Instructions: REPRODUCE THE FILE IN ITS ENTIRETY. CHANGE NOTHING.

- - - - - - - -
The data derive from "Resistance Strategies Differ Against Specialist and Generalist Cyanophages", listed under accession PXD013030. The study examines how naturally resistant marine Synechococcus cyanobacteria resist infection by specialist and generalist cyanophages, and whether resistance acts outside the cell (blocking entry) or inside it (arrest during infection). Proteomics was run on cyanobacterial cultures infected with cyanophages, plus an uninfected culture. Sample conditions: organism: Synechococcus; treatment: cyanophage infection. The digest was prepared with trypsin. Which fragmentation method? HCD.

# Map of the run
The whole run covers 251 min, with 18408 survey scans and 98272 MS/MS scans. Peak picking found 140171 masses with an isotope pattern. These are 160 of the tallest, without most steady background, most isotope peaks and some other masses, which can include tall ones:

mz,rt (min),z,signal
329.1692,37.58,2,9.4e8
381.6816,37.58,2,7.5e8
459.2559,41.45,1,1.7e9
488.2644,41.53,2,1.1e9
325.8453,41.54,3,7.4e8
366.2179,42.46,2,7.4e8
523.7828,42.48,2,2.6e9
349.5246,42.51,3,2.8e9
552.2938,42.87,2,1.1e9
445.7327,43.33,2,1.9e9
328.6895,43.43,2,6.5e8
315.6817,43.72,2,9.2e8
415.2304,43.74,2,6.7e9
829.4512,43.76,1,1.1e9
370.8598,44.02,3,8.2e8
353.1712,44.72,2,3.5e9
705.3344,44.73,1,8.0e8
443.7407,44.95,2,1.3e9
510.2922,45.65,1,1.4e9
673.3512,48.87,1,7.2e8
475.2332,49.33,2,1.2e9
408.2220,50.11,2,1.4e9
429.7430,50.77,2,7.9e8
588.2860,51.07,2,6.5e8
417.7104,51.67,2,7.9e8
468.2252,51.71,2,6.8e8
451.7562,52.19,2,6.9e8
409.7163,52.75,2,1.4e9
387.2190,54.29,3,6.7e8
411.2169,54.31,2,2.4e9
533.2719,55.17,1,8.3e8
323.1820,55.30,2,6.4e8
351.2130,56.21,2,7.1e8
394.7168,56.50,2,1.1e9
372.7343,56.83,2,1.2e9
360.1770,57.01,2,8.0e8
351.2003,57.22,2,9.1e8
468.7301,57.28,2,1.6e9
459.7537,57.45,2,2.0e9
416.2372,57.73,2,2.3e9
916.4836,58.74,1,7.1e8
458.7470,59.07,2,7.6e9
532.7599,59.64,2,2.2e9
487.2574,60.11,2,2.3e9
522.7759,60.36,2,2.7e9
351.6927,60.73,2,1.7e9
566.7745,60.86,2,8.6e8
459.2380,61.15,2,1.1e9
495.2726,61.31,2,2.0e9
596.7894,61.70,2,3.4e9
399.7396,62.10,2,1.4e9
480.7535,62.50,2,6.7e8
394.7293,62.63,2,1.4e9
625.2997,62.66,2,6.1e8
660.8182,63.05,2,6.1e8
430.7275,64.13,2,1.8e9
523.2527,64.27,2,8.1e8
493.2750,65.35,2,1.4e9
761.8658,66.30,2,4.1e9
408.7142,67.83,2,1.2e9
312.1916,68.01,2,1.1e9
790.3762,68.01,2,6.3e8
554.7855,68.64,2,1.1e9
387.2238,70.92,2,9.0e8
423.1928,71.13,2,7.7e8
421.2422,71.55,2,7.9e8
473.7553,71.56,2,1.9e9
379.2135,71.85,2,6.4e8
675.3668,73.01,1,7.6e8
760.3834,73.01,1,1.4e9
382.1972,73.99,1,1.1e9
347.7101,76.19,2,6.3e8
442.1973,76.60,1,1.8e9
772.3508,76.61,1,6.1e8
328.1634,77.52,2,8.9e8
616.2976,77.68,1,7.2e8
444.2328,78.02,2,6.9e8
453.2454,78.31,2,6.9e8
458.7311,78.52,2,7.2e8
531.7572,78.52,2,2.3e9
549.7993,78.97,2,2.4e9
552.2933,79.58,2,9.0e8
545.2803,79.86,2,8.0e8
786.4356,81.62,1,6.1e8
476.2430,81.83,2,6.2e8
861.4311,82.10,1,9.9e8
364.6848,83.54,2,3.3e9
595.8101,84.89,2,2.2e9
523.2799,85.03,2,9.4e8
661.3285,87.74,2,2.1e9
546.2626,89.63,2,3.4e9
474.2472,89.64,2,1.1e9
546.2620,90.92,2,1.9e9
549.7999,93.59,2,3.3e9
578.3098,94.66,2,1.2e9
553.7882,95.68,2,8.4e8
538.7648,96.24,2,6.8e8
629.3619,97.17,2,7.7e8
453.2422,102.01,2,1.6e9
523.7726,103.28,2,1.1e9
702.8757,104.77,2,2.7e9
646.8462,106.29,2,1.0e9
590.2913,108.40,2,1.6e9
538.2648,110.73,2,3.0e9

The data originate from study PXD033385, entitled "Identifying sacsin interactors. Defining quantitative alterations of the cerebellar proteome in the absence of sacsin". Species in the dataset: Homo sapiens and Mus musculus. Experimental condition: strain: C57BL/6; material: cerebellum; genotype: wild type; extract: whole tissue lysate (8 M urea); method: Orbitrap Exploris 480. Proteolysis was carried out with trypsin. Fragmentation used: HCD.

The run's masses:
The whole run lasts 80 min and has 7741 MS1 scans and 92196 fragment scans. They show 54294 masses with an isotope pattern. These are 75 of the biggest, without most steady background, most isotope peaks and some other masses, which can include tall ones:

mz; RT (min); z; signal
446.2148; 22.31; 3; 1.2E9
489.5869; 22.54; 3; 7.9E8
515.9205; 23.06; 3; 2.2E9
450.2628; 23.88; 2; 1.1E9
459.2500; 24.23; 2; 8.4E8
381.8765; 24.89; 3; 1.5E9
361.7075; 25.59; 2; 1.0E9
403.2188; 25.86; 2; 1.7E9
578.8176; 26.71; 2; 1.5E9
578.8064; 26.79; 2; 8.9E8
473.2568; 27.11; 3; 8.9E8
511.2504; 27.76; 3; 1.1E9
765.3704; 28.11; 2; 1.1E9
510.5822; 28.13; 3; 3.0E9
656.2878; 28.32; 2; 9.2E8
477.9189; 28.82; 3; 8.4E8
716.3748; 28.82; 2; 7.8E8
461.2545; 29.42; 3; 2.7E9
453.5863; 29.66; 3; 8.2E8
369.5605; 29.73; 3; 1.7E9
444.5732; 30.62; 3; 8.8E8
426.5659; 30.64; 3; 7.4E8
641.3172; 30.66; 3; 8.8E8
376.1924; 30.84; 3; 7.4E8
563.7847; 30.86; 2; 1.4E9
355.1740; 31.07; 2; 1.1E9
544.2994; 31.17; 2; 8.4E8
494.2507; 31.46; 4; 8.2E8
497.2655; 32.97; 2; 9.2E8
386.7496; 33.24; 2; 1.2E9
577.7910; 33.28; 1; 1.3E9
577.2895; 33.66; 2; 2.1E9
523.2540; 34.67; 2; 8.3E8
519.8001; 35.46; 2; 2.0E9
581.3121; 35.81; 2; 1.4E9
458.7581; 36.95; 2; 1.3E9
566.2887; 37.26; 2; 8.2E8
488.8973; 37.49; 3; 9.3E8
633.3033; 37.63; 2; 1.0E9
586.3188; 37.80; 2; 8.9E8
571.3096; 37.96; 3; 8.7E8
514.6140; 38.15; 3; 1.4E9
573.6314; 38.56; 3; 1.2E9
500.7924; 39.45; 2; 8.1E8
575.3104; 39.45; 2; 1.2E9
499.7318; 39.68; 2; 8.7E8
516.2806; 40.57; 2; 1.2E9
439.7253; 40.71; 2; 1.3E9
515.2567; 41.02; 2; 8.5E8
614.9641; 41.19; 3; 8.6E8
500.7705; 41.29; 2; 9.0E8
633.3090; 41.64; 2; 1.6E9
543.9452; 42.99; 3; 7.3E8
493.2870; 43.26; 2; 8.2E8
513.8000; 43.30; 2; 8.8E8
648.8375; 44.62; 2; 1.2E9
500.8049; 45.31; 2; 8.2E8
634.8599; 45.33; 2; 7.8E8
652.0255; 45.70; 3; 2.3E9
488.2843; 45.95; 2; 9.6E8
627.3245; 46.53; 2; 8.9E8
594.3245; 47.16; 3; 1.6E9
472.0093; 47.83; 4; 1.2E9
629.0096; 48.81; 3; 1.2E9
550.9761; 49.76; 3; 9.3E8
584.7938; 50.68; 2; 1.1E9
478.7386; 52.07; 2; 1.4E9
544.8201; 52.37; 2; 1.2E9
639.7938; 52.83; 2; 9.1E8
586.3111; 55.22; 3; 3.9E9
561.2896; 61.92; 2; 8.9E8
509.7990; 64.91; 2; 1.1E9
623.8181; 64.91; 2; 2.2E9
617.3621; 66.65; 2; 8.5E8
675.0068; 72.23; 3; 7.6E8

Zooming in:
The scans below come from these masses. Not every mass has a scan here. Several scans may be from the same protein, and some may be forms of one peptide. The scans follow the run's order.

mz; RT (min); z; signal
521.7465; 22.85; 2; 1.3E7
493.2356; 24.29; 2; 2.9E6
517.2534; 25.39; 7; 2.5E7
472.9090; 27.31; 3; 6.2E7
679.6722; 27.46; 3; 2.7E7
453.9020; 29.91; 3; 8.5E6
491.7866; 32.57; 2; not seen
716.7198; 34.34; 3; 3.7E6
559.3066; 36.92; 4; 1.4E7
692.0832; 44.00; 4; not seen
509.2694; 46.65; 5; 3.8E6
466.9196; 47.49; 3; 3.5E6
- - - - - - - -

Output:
The data derive from "Resistance Strategies Differ Against Specialist and Generalist Cyanophages", listed under accession PXD013030. The study examines how naturally resistant marine Synechococcus cyanobacteria resist infection by specialist and generalist cyanophages, and whether resistance acts outside the cell (blocking entry) or inside it (arrest during infection). Proteomics was run on cyanobacterial cultures infected with cyanophages, plus an uninfected culture. Sample conditions: organism: Synechococcus; treatment: cyanophage infection. The digest was prepared with trypsin. Which fragmentation method? HCD.

# Map of the run
The whole run covers 251 min, with 18408 survey scans and 98272 MS/MS scans. Peak picking found 140171 masses with an isotope pattern. These are 160 of the tallest, without most steady background, most isotope peaks and some other masses, which can include tall ones:

mz,rt (min),z,signal
329.1692,37.58,2,9.4e8
381.6816,37.58,2,7.5e8
459.2559,41.45,1,1.7e9
488.2644,41.53,2,1.1e9
325.8453,41.54,3,7.4e8
366.2179,42.46,2,7.4e8
523.7828,42.48,2,2.6e9
349.5246,42.51,3,2.8e9
552.2938,42.87,2,1.1e9
445.7327,43.33,2,1.9e9
328.6895,43.43,2,6.5e8
315.6817,43.72,2,9.2e8
415.2304,43.74,2,6.7e9
829.4512,43.76,1,1.1e9
370.8598,44.02,3,8.2e8
353.1712,44.72,2,3.5e9
705.3344,44.73,1,8.0e8
443.7407,44.95,2,1.3e9
510.2922,45.65,1,1.4e9
673.3512,48.87,1,7.2e8
475.2332,49.33,2,1.2e9
408.2220,50.11,2,1.4e9
429.7430,50.77,2,7.9e8
588.2860,51.07,2,6.5e8
417.7104,51.67,2,7.9e8
468.2252,51.71,2,6.8e8
451.7562,52.19,2,6.9e8
409.7163,52.75,2,1.4e9
387.2190,54.29,3,6.7e8
411.2169,54.31,2,2.4e9
533.2719,55.17,1,8.3e8
323.1820,55.30,2,6.4e8
351.2130,56.21,2,7.1e8
394.7168,56.50,2,1.1e9
372.7343,56.83,2,1.2e9
360.1770,57.01,2,8.0e8
351.2003,57.22,2,9.1e8
468.7301,57.28,2,1.6e9
459.7537,57.45,2,2.0e9
416.2372,57.73,2,2.3e9
916.4836,58.74,1,7.1e8
458.7470,59.07,2,7.6e9
532.7599,59.64,2,2.2e9
487.2574,60.11,2,2.3e9
522.7759,60.36,2,2.7e9
351.6927,60.73,2,1.7e9
566.7745,60.86,2,8.6e8
459.2380,61.15,2,1.1e9
495.2726,61.31,2,2.0e9
596.7894,61.70,2,3.4e9
399.7396,62.10,2,1.4e9
480.7535,62.50,2,6.7e8
394.7293,62.63,2,1.4e9
625.2997,62.66,2,6.1e8
660.8182,63.05,2,6.1e8
430.7275,64.13,2,1.8e9
523.2527,64.27,2,8.1e8
493.2750,65.35,2,1.4e9
761.8658,66.30,2,4.1e9
408.7142,67.83,2,1.2e9
312.1916,68.01,2,1.1e9
790.3762,68.01,2,6.3e8
554.7855,68.64,2,1.1e9
387.2238,70.92,2,9.0e8
423.1928,71.13,2,7.7e8
421.2422,71.55,2,7.9e8
473.7553,71.56,2,1.9e9
379.2135,71.85,2,6.4e8
675.3668,73.01,1,7.6e8
760.3834,73.01,1,1.4e9
382.1972,73.99,1,1.1e9
347.7101,76.19,2,6.3e8
442.1973,76.60,1,1.8e9
772.3508,76.61,1,6.1e8
328.1634,77.52,2,8.9e8
616.2976,77.68,1,7.2e8
444.2328,78.02,2,6.9e8
453.2454,78.31,2,6.9e8
458.7311,78.52,2,7.2e8
531.7572,78.52,2,2.3e9
549.7993,78.97,2,2.4e9
552.2933,79.58,2,9.0e8
545.2803,79.86,2,8.0e8
786.4356,81.62,1,6.1e8
476.2430,81.83,2,6.2e8
861.4311,82.10,1,9.9e8
364.6848,83.54,2,3.3e9
595.8101,84.89,2,2.2e9
523.2799,85.03,2,9.4e8
661.3285,87.74,2,2.1e9
546.2626,89.63,2,3.4e9
474.2472,89.64,2,1.1e9
546.2620,90.92,2,1.9e9
549.7999,93.59,2,3.3e9
578.3098,94.66,2,1.2e9
553.7882,95.68,2,8.4e8
538.7648,96.24,2,6.8e8
629.3619,97.17,2,7.7e8
453.2422,102.01,2,1.6e9
523.7726,103.28,2,1.1e9
702.8757,104.77,2,2.7e9
646.8462,106.29,2,1.0e9
590.2913,108.40,2,1.6e9
538.2648,110.73,2,3.0e9

The data originate from study PXD033385, entitled "Identifying sacsin interactors. Defining quantitative alterations of the cerebellar proteome in the absence of sacsin". Species in the dataset: Homo sapiens and Mus musculus. Experimental condition: strain: C57BL/6; material: cerebellum; genotype: wild type; extract: whole tissue lysate (8 M urea); method: Orbitrap Exploris 480. Proteolysis was carried out with trypsin. Fragmentation used: HCD.

The run's masses:
The whole run lasts 80 min and has 7741 MS1 scans and 92196 fragment scans. They show 54294 masses with an isotope pattern. These are 75 of the biggest, without most steady background, most isotope peaks and some other masses, which can include tall ones:

mz; RT (min); z; signal
446.2148; 22.31; 3; 1.2E9
489.5869; 22.54; 3; 7.9E8
515.9205; 23.06; 3; 2.2E9
450.2628; 23.88; 2; 1.1E9
459.2500; 24.23; 2; 8.4E8
381.8765; 24.89; 3; 1.5E9
361.7075; 25.59; 2; 1.0E9
403.2188; 25.86; 2; 1.7E9
578.8176; 26.71; 2; 1.5E9
578.8064; 26.79; 2; 8.9E8
473.2568; 27.11; 3; 8.9E8
511.2504; 27.76; 3; 1.1E9
765.3704; 28.11; 2; 1.1E9
510.5822; 28.13; 3; 3.0E9
656.2878; 28.32; 2; 9.2E8
477.9189; 28.82; 3; 8.4E8
716.3748; 28.82; 2; 7.8E8
461.2545; 29.42; 3; 2.7E9
453.5863; 29.66; 3; 8.2E8
369.5605; 29.73; 3; 1.7E9
444.5732; 30.62; 3; 8.8E8
426.5659; 30.64; 3; 7.4E8
641.3172; 30.66; 3; 8.8E8
376.1924; 30.84; 3; 7.4E8
563.7847; 30.86; 2; 1.4E9
355.1740; 31.07; 2; 1.1E9
544.2994; 31.17; 2; 8.4E8
494.2507; 31.46; 4; 8.2E8
497.2655; 32.97; 2; 9.2E8
386.7496; 33.24; 2; 1.2E9
577.7910; 33.28; 1; 1.3E9
577.2895; 33.66; 2; 2.1E9
523.2540; 34.67; 2; 8.3E8
519.8001; 35.46; 2; 2.0E9
581.3121; 35.81; 2; 1.4E9
458.7581; 36.95; 2; 1.3E9
566.2887; 37.26; 2; 8.2E8
488.8973; 37.49; 3; 9.3E8
633.3033; 37.63; 2; 1.0E9
586.3188; 37.80; 2; 8.9E8
571.3096; 37.96; 3; 8.7E8
514.6140; 38.15; 3; 1.4E9
573.6314; 38.56; 3; 1.2E9
500.7924; 39.45; 2; 8.1E8
575.3104; 39.45; 2; 1.2E9
499.7318; 39.68; 2; 8.7E8
516.2806; 40.57; 2; 1.2E9
439.7253; 40.71; 2; 1.3E9
515.2567; 41.02; 2; 8.5E8
614.9641; 41.19; 3; 8.6E8
500.7705; 41.29; 2; 9.0E8
633.3090; 41.64; 2; 1.6E9
543.9452; 42.99; 3; 7.3E8
493.2870; 43.26; 2; 8.2E8
513.8000; 43.30; 2; 8.8E8
648.8375; 44.62; 2; 1.2E9
500.8049; 45.31; 2; 8.2E8
634.8599; 45.33; 2; 7.8E8
652.0255; 45.70; 3; 2.3E9
488.2843; 45.95; 2; 9.6E8
627.3245; 46.53; 2; 8.9E8
594.3245; 47.16; 3; 1.6E9
472.0093; 47.83; 4; 1.2E9
629.0096; 48.81; 3; 1.2E9
550.9761; 49.76; 3; 9.3E8
584.7938; 50.68; 2; 1.1E9
478.7386; 52.07; 2; 1.4E9
544.8201; 52.37; 2; 1.2E9
639.7938; 52.83; 2; 9.1E8
586.3111; 55.22; 3; 3.9E9
561.2896; 61.92; 2; 8.9E8
509.7990; 64.91; 2; 1.1E9
623.8181; 64.91; 2; 2.2E9
617.3621; 66.65; 2; 8.5E8
675.0068; 72.23; 3; 7.6E8

Zooming in:
The scans below come from these masses. Not every mass has a scan here. Several scans may be from the same protein, and some may be forms of one peptide. The scans follow the run's order.

mz; RT (min); z; signal
521.7465; 22.85; 2; 1.3E7
493.2356; 24.29; 2; 2.9E6
517.2534; 25.39; 7; 2.5E7
472.9090; 27.31; 3; 6.2E7
679.6722; 27.46; 3; 2.7E7
453.9020; 29.91; 3; 8.5E6
491.7866; 32.57; 2; not seen
716.7198; 34.34; 3; 3.7E6
559.3066; 36.92; 4; 1.4E7
692.0832; 44.00; 4; not seen
509.2694; 46.65; 5; 3.8E6
466.9196; 47.49; 3; 3.5E6